Varun Sivaram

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Why the Oil Spill Might be Good News for Natural Gas

by Michael Levi
May 5, 2010

Most analysis of the oil spill’s policy implications has focused on the future of offshore drilling and on the implications for efforts to move beyond fossil fuels. My guess, though, is that natural gas might actually be a real near term winner.

Offshore natural gas would obviously suffer from a climate when expanded offshore drilling is impossible. Last year’s EIA Annual Energy Outlook estimated that if all the offshore areas opened up to drilling by the Bush administration were removed, the impact would be 0.8 trillion cubic feet (tcf) less offshore gas production by 2030. (The areas Obama was likely to open would have been a fraction of that.) The same report estimates that unconventional gas production from shale gas rises from 1.2 tcf in 2007 to 4.2 tcf in 2030, a jump of 3.0 tcf, nearly four times the fall in offshore production. Big policy decisions made for shale gas are likely to have a larger effect than those made for new offshore gas.

And I can see two ways in which the oil spill could lead to increased support for shale gas. First, past calls from people ranging from Boone Pickens to John Podesta to increase incentives for the use of natural gas in heavy duty and fleet vehicles are likely to gain more traction. Using natural gas for such vehicles would directly and immediately replace oil, making the argument in their favor relatively simple to articulate. Electric vehicles, in contrast, suffer from a longer time horizon; their impact will ultimately be greater, but it may be trickier to make the immediate case. (Renewables other than biofuels, meanwhile, have only an indirect connection to oil use, through electric vehicles.) Moreover, I suspect that it may be easier to push for natural gas without being accused of “politicizing” the oil spill tragedy than it would be to push similarly for broad energy and climate legislation soon.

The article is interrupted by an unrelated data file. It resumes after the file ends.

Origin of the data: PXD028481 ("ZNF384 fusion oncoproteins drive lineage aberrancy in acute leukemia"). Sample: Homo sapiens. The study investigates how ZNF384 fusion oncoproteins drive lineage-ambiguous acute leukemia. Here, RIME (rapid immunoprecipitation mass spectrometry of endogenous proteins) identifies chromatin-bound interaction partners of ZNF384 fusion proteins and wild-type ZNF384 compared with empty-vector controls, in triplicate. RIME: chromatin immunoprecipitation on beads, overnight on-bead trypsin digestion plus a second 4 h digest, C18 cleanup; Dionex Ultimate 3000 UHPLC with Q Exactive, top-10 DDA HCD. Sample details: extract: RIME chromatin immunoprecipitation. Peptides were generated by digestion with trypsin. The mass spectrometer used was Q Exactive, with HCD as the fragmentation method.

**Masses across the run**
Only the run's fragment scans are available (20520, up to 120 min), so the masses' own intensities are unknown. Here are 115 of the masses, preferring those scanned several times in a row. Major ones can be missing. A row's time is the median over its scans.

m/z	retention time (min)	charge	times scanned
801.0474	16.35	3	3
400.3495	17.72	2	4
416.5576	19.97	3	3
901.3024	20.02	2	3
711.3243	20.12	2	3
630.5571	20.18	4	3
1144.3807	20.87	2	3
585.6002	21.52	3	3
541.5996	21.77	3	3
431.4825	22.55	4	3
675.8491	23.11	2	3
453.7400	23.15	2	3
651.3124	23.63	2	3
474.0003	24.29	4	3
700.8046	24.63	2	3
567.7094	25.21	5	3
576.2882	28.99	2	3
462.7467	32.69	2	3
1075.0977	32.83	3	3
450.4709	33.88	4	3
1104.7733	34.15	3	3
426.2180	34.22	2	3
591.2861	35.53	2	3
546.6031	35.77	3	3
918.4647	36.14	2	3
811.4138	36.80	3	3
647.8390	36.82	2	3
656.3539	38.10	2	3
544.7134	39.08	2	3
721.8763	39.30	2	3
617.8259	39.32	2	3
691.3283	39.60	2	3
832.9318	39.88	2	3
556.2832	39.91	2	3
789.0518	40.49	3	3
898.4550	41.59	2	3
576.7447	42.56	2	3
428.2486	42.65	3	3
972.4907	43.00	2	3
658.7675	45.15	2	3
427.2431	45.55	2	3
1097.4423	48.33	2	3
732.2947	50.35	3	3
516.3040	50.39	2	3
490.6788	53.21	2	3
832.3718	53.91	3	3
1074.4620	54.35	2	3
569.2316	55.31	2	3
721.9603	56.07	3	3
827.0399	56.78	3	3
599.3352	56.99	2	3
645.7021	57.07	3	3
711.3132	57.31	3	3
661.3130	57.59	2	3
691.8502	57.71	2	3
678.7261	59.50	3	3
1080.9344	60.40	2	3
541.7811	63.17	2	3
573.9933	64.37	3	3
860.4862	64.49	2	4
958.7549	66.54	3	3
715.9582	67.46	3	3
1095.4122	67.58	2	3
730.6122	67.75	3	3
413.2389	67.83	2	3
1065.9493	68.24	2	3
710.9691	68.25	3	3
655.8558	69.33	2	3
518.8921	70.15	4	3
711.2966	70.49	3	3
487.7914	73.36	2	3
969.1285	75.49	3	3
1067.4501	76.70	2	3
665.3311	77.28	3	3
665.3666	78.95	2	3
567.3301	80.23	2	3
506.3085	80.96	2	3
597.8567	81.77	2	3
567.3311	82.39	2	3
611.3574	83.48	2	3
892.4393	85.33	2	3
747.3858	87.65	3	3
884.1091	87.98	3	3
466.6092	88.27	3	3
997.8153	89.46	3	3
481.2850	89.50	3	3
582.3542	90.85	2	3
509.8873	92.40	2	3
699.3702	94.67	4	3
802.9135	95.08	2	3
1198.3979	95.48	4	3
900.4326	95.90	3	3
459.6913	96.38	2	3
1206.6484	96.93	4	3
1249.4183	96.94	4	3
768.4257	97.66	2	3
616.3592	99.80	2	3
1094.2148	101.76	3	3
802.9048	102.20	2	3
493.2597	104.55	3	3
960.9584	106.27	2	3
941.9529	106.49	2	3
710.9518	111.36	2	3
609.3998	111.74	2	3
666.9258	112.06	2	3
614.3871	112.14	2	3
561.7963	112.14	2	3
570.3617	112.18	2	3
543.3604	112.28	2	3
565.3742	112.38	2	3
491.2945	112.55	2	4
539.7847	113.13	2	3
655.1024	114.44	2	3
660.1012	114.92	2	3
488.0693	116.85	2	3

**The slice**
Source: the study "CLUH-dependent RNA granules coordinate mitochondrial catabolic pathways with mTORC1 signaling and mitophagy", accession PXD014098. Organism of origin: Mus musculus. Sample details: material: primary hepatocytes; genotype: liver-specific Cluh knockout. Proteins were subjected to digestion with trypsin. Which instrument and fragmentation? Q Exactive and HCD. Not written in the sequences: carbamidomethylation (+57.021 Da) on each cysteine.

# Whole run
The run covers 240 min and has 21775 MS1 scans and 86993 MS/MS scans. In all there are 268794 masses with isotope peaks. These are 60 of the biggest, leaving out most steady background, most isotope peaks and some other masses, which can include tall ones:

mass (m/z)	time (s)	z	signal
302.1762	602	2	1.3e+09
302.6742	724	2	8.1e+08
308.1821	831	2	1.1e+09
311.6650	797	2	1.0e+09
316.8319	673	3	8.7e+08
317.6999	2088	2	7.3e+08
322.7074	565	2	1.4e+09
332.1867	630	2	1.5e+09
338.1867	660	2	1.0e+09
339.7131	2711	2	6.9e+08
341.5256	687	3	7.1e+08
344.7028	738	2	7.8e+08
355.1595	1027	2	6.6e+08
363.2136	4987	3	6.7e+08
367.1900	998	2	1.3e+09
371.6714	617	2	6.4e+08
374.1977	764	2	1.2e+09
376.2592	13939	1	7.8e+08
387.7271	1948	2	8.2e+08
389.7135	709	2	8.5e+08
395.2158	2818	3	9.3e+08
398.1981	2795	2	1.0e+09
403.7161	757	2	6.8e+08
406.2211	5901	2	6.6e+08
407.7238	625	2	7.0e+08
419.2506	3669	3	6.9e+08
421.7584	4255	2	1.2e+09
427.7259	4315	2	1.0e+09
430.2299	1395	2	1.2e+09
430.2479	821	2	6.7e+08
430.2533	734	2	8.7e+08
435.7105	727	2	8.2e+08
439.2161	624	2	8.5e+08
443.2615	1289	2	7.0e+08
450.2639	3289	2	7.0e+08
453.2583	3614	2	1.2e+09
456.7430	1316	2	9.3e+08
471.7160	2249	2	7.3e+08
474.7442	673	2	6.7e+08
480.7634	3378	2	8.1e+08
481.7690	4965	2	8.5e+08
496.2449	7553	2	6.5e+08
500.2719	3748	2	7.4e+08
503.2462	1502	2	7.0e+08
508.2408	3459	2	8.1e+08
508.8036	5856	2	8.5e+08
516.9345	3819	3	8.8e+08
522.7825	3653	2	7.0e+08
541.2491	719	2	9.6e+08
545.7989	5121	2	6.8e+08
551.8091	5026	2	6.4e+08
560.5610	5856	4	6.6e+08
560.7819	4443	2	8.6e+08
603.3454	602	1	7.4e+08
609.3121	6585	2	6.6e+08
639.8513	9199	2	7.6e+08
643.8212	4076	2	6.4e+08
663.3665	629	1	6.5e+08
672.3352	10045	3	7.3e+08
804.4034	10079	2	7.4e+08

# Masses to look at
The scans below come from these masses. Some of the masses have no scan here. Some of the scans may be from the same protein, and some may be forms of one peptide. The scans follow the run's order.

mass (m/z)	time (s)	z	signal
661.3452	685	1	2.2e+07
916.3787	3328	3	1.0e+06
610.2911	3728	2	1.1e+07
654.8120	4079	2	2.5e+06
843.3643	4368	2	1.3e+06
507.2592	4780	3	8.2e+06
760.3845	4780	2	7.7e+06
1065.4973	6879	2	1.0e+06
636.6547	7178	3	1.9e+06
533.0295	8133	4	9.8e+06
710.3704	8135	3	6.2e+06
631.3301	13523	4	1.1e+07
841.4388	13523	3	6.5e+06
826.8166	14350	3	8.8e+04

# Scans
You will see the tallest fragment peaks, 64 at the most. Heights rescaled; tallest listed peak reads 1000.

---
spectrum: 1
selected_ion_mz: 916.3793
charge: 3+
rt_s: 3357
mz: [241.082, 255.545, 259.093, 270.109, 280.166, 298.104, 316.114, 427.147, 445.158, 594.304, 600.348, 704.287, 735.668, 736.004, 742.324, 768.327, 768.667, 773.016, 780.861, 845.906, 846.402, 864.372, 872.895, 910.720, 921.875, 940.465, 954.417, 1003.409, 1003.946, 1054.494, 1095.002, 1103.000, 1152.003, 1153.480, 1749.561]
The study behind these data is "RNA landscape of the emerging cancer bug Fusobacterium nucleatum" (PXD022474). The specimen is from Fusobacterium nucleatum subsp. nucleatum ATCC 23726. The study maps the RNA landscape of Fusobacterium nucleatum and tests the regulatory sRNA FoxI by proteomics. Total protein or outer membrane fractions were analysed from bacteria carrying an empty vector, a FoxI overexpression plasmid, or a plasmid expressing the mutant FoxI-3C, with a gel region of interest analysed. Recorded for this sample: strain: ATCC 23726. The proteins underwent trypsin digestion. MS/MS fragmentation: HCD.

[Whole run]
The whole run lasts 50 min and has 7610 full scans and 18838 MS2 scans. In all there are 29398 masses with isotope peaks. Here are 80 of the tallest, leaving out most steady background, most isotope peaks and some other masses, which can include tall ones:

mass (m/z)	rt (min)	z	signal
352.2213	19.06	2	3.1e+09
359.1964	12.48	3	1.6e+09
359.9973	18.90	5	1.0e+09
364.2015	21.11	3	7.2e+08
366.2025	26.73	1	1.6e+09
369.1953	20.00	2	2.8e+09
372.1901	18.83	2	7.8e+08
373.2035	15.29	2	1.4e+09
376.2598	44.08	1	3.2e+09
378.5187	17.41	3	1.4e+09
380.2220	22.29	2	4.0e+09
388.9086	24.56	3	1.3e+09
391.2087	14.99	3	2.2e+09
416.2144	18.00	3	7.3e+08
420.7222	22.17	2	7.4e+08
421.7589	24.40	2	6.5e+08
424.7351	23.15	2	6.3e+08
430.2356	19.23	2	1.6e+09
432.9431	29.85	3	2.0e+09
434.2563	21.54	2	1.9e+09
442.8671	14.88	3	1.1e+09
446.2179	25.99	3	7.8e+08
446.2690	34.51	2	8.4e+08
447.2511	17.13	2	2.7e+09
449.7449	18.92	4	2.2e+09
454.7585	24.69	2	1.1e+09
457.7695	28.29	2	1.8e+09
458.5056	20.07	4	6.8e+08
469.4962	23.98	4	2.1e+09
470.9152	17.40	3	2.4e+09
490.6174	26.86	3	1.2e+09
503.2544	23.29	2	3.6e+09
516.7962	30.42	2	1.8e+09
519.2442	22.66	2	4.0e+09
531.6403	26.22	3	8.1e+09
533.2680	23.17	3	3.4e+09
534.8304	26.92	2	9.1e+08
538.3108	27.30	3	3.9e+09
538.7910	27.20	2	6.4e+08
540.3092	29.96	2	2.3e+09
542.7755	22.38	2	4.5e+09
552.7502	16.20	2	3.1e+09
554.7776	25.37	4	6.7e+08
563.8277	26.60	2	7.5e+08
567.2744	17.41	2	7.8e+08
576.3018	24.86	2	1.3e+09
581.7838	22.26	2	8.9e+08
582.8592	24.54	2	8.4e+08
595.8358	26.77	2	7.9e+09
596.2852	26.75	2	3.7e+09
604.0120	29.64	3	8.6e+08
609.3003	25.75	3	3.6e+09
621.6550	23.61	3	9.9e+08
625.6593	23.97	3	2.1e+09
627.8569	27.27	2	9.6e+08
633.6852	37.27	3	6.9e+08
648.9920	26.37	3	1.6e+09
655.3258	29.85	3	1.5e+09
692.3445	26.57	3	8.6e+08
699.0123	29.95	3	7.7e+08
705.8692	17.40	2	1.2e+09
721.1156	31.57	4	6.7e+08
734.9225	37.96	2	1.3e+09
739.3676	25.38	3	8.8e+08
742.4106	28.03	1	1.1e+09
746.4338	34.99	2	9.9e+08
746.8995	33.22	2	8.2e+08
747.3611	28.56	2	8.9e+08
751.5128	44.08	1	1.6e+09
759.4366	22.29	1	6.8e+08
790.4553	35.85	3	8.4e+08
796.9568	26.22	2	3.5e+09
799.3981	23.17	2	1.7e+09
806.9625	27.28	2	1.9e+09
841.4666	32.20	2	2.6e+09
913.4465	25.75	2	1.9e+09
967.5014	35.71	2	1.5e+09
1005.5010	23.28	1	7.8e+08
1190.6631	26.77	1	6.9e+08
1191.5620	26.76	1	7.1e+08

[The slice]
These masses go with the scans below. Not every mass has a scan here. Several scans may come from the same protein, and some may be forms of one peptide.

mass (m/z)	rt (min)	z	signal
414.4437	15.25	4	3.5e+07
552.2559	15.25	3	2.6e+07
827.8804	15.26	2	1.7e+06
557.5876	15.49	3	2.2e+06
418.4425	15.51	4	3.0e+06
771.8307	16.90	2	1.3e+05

Second, the oil spill may lead to greater industry support for serious regulation of shale gas production – and that would be a good thing for production in the long term. If one bad apple causes a bad shale gas production accident, it will tar the whole industry, leading to severely curtailed shale gas production. This danger of this dynamic should now be obvious to industry, given the massive impact that BP’s offshore accident is going to have on ExxonMobil and company’s access to new acreage for offshore drilling. The lesson should be clear: serious regulation is in the interest of responsible companies, because it protects them from the consequences of others’ mistakes. If serious shale gas players didn’t understand this before, they certainly ought to now.

Of course, the spill has some negative ramifications for shale gas too. Some will see the oil spill as a sign that all drilling is dangerous, and become more entrenched in their opposition to all shale gas production. I wouldn’t rule out the possibility that the politics tip in that direction. But increased support for gas – together with tighter regulation – seems to be the more likely outcome.

Post a Comment 2 Comments

  • Posted by Stuart Staniford


    I don’t buy this: the arguments over shale gas drilling safety come down to trust. Most people have no way to evaluate the technical issues over, say, the risks of contamination of drinking water aquifers by drilling mud. O&G companies say it’s safe, environmentalists say it isn’t, who do you believe? I think trust in O&G companies is going to have taken a pretty big hit generally (for a few years anyway) and this will hurt their ability to advance their agendas on various fronts.

  • Posted by David B. Benson

    Don’t trust the natgas drillers.

    That’s the collateral message from the oil volcano.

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